In ten minutes the past few months of working on something is presented to the world. – Brendan M Combs, designer.
Brendan M Combs is a recent fashion design graduate of Savannah College of Art and Design [SCAD] and got a “chance” opportunity to show at New York Fashion Week, Art Hearts Fashion.
The following interview is part 1 of a 3 part interview series with Brendan who shares his design preparation, BTS [behind the scenes], his experience at SCAD, and his vision for his brand and the future of fashion to the EDGE network and viewers.
In this interview, Brendan tells his story about his preparation leading up to the final catwalk and in his words, post show, “The show itself is over so fast, and for myself, I only see it on a playback video after it’s over.”
Brendan, what a great beginning to your fashion career to show at New York Fashion Week [NYFW], Art Hearts Fashion. What was the process for getting in the show, how did you get connected?
Thank you! It was definitely a wonderful way to introduce myself to the industry. The process was interesting to say the least. It began with one of the models I used for the presentation happening upon a connection. My business manager, Leigh Moose, began to work with them on the prepping for the show, and regularly discussed with me creative decisions for my presentation like which venue would fit my collection best, etc. It was really a chance moment that happened, and I’m very happy it did.
I can imagine your excitement in presenting your work. What was involved in getting ready for this big runway event, from designing the collection to the final catwalk?
Excitement is only a small portion of what I was feeling throughout the process. I love what I do, and I’ll do it until the day I die because it excites me, I love it, I hate it, it causes me to think in ways I’ve never thought before, and constantly opens up new avenues for me in the form of research and inspiration. This particular collection was very different from the past two because it was so heavily about silhouette, and cut, and my initial interest in tailoring. I typically use a lot of synthetic processed fabrics, and leather, and this time I didn’t use anything like that.
The process in a general sense is pretty standard for me; I try my best to be extremely organized to the best of my abilities so that efficiency is on my side. It begins with a lot of researching, sometimes it begins with something tangible like a photograph or a film, other times it’s completely intangible and begins with a mood or emotion, this move into me essentially causing a chaos of researching, pulling photos, sourcing fabric swatches based on the inspiration, starting muslin detail mock-ups for the techniques I’m considering in the collection, and once all of this is somewhat set I sketch out some initial ideas. Then, I’ll begin patternmaking, or draping all the pattern pieces for the garments.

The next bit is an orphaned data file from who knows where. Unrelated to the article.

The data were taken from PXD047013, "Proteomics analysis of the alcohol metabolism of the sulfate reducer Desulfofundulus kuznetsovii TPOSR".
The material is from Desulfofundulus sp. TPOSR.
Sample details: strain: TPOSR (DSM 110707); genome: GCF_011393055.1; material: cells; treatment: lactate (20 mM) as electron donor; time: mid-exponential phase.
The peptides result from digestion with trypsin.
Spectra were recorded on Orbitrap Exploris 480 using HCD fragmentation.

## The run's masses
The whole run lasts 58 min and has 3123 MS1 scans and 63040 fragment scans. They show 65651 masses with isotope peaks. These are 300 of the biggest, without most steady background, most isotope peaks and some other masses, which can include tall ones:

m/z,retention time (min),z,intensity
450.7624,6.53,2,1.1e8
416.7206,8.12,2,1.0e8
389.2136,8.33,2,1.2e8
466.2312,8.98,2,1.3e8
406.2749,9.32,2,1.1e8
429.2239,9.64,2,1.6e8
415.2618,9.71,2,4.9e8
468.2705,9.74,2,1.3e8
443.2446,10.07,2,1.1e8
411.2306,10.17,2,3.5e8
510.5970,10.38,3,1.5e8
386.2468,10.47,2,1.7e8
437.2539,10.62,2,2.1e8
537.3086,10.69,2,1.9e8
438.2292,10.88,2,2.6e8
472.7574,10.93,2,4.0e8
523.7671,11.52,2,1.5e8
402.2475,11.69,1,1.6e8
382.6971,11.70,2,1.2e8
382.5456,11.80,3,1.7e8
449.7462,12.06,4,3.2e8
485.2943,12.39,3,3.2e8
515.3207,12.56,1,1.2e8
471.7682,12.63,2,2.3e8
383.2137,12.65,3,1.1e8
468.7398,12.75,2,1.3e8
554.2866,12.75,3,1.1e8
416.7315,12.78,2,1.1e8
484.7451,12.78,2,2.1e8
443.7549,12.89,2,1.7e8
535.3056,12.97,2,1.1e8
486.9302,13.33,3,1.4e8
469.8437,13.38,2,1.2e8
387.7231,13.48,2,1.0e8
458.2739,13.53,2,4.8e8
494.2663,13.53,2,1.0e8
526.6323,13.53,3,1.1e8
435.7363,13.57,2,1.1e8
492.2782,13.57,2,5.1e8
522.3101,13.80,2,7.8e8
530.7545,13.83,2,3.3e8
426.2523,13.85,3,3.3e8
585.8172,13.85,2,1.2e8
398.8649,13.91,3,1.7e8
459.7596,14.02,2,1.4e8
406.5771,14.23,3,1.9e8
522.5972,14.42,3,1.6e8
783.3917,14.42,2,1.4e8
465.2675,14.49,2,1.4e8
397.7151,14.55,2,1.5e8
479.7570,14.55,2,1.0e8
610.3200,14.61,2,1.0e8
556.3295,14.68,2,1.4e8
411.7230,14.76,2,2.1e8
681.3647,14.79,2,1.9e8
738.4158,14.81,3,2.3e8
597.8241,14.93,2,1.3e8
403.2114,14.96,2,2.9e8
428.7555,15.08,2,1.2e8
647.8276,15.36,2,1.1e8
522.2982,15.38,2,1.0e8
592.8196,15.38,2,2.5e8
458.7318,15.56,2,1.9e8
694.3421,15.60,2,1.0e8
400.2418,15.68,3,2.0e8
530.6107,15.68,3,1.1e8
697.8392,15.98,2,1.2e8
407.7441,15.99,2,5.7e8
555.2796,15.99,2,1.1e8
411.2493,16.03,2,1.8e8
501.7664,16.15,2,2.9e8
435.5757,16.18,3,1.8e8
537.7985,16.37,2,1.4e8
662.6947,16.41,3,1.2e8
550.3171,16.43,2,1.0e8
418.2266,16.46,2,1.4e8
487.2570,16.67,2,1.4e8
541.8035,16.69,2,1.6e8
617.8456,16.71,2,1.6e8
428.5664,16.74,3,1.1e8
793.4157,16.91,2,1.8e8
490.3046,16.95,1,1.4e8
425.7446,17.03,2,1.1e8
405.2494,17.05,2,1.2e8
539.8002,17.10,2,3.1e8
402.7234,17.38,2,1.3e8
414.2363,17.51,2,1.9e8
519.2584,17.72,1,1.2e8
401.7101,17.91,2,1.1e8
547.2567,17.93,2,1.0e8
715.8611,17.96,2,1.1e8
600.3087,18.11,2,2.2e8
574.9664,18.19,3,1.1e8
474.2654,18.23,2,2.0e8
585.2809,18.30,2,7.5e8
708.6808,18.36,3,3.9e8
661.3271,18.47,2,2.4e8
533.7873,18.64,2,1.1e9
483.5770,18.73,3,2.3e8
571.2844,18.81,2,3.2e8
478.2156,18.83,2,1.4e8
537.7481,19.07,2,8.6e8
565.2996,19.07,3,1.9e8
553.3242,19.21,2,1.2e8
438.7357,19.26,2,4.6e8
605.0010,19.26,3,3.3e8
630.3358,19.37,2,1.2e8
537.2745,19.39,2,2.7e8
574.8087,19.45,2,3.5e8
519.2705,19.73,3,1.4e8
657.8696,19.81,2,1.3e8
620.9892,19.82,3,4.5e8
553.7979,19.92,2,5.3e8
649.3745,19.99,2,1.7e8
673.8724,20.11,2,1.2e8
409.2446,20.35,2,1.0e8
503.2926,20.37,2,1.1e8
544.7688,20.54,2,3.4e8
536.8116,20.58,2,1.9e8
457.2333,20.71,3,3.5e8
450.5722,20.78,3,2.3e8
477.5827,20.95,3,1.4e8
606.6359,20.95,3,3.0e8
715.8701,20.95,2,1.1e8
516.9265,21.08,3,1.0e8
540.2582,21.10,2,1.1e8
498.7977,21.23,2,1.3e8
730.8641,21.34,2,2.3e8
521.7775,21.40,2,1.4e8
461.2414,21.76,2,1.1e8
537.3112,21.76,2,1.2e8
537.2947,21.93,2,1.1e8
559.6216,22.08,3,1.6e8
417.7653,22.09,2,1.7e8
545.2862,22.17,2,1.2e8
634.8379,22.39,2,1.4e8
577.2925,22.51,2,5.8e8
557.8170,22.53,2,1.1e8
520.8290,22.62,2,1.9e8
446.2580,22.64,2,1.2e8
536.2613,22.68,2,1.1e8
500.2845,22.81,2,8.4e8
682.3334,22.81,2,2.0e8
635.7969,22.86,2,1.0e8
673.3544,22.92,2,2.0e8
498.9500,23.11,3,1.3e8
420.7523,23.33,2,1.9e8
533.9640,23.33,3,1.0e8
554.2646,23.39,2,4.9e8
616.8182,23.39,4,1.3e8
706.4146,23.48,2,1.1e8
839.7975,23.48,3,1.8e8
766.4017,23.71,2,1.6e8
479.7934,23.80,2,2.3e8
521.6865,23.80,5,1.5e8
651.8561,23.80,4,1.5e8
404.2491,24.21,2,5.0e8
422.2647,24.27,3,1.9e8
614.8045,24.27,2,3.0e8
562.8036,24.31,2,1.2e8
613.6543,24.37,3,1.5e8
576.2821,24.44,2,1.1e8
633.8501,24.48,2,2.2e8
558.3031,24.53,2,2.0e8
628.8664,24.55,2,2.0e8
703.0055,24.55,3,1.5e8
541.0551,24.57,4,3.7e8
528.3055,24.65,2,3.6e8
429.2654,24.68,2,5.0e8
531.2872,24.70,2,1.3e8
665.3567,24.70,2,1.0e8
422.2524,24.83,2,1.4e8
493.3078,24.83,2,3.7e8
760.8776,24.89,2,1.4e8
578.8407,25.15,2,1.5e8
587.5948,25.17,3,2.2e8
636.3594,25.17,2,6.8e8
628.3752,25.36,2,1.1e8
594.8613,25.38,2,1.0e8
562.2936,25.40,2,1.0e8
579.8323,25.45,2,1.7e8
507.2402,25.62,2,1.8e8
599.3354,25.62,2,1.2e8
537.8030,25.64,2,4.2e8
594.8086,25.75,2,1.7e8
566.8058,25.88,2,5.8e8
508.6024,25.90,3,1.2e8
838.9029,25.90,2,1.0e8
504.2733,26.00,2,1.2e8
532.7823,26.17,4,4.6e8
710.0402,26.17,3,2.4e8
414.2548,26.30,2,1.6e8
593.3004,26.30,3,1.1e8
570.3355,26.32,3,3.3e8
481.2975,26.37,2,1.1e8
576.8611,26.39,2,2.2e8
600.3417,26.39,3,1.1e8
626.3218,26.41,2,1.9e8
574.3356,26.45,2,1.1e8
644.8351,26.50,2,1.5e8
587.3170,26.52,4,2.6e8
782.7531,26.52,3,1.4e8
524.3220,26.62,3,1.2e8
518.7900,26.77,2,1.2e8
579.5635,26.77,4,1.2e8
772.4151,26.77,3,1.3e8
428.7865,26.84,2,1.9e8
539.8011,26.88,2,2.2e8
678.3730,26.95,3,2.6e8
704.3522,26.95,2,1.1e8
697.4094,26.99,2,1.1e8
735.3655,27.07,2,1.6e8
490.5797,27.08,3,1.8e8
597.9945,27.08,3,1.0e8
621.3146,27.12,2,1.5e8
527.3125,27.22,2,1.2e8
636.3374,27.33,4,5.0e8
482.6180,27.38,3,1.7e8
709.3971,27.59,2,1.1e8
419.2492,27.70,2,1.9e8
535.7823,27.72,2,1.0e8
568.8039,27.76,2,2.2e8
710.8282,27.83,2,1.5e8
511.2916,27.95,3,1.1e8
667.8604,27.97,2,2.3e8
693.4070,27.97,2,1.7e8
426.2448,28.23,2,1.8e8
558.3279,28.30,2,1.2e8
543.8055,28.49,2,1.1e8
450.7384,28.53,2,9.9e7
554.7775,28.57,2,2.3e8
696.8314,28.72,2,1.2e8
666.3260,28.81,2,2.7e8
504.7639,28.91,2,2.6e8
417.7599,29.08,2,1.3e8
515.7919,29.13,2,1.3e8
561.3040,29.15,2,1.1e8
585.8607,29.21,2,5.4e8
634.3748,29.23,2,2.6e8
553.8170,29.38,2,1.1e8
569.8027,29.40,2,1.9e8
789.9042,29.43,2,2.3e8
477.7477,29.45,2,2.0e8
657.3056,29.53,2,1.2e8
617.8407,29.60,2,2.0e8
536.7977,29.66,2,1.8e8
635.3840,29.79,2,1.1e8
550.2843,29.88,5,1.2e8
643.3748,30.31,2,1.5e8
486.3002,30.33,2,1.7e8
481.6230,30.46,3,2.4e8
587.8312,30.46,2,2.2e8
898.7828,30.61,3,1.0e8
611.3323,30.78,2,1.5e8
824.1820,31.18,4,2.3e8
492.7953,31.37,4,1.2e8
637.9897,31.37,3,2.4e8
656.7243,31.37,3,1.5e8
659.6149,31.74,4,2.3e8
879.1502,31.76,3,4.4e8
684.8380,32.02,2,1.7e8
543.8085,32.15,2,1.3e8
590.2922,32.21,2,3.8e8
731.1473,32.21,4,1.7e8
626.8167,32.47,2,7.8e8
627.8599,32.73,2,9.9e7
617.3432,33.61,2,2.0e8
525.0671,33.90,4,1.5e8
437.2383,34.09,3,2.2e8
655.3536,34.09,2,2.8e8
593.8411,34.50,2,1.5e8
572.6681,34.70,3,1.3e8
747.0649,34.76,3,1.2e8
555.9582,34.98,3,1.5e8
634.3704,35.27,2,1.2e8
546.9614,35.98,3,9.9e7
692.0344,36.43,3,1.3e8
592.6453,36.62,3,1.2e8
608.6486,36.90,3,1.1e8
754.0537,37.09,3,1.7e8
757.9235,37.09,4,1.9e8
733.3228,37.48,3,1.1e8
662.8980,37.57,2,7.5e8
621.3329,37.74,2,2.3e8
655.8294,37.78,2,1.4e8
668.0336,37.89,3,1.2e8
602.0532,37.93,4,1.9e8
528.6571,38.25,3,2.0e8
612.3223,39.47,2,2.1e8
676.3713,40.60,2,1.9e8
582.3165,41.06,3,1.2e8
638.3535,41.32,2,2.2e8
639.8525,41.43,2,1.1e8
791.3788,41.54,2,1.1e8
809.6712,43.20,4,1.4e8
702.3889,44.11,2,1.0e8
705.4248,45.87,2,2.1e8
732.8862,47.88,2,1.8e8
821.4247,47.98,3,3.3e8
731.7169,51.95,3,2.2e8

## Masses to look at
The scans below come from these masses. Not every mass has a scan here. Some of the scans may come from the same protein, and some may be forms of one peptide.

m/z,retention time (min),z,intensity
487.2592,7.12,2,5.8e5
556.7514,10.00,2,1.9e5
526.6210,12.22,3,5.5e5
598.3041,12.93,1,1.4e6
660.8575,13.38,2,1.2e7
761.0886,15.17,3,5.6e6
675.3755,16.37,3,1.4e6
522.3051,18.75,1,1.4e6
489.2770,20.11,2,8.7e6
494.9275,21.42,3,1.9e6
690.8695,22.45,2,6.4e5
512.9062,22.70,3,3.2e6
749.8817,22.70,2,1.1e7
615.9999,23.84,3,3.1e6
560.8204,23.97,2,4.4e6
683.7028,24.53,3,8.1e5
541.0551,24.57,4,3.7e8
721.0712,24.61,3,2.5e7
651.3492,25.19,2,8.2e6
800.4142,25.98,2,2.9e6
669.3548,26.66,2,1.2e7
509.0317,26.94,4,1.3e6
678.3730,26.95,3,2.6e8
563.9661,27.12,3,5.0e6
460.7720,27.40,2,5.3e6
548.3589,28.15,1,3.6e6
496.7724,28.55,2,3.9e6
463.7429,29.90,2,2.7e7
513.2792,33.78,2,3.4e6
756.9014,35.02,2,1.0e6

I tend to think very grandiose during all of this, and I usually have an initial idea of how I want the runway show to look, I’ll also cycle through a thousand different songs that I separate into a playlist to think of the soundtrack, I may also start thinking of styling ideas like shoes etc., as well. This all happens while the prototypes are being produced to test out the fit of the patterns before moving into the sample production in the fabrics.
The crazy thing about this was that I had been working on this collection, and had initially set a different presentation date for later on, but when Leigh was contacted, she basically asked me if I could have the collection ready to walk in two and a half weeks. I produced most of the thirteen looks in that period of time, which for a brand is easy because there’s a team; however it’s still just me at this stage doing everything. I’d also recently had surgery during all of this.
The days before the show were spent fitting the models in their looks and making sure everything was how it needed to be. While all of this happened, I was also given the opportunity to book Bello Sanchez, of America’s Next Top Model, and to have him walk in my show. This was amazing and completely spur of the moment. I love his look and am excited to be working with him in the near future.
The show itself is an adrenaline rush. You are making sure the collection is presentable on the racks while you’re talking with people and making sure you’re coordinating with assistants and dressers so that the models are there in their looks before call time. You’re making sure that makeup and hair is exactly the way it was supposed to be, etc. The show itself is over so fast, and for myself, I only see it on a playback video after it’s over.
In ten minutes the past few months of working on something is presented to the world.
EDGE congratulates Brendan M Combs on his journey so far and extends continued success for the future!
Part 2 and part 3 interviews with Brendan M Combs:
- Part 2 – The Business of Fashion | Do Fashion Institutions Really Prepare You?
- Part 3 – Gender Neutrality and The Future | EDGE interviews Brendan M Combs
All NYFW photo credit: Danny Chin. All other Images Courtesy of Brendan M Combs.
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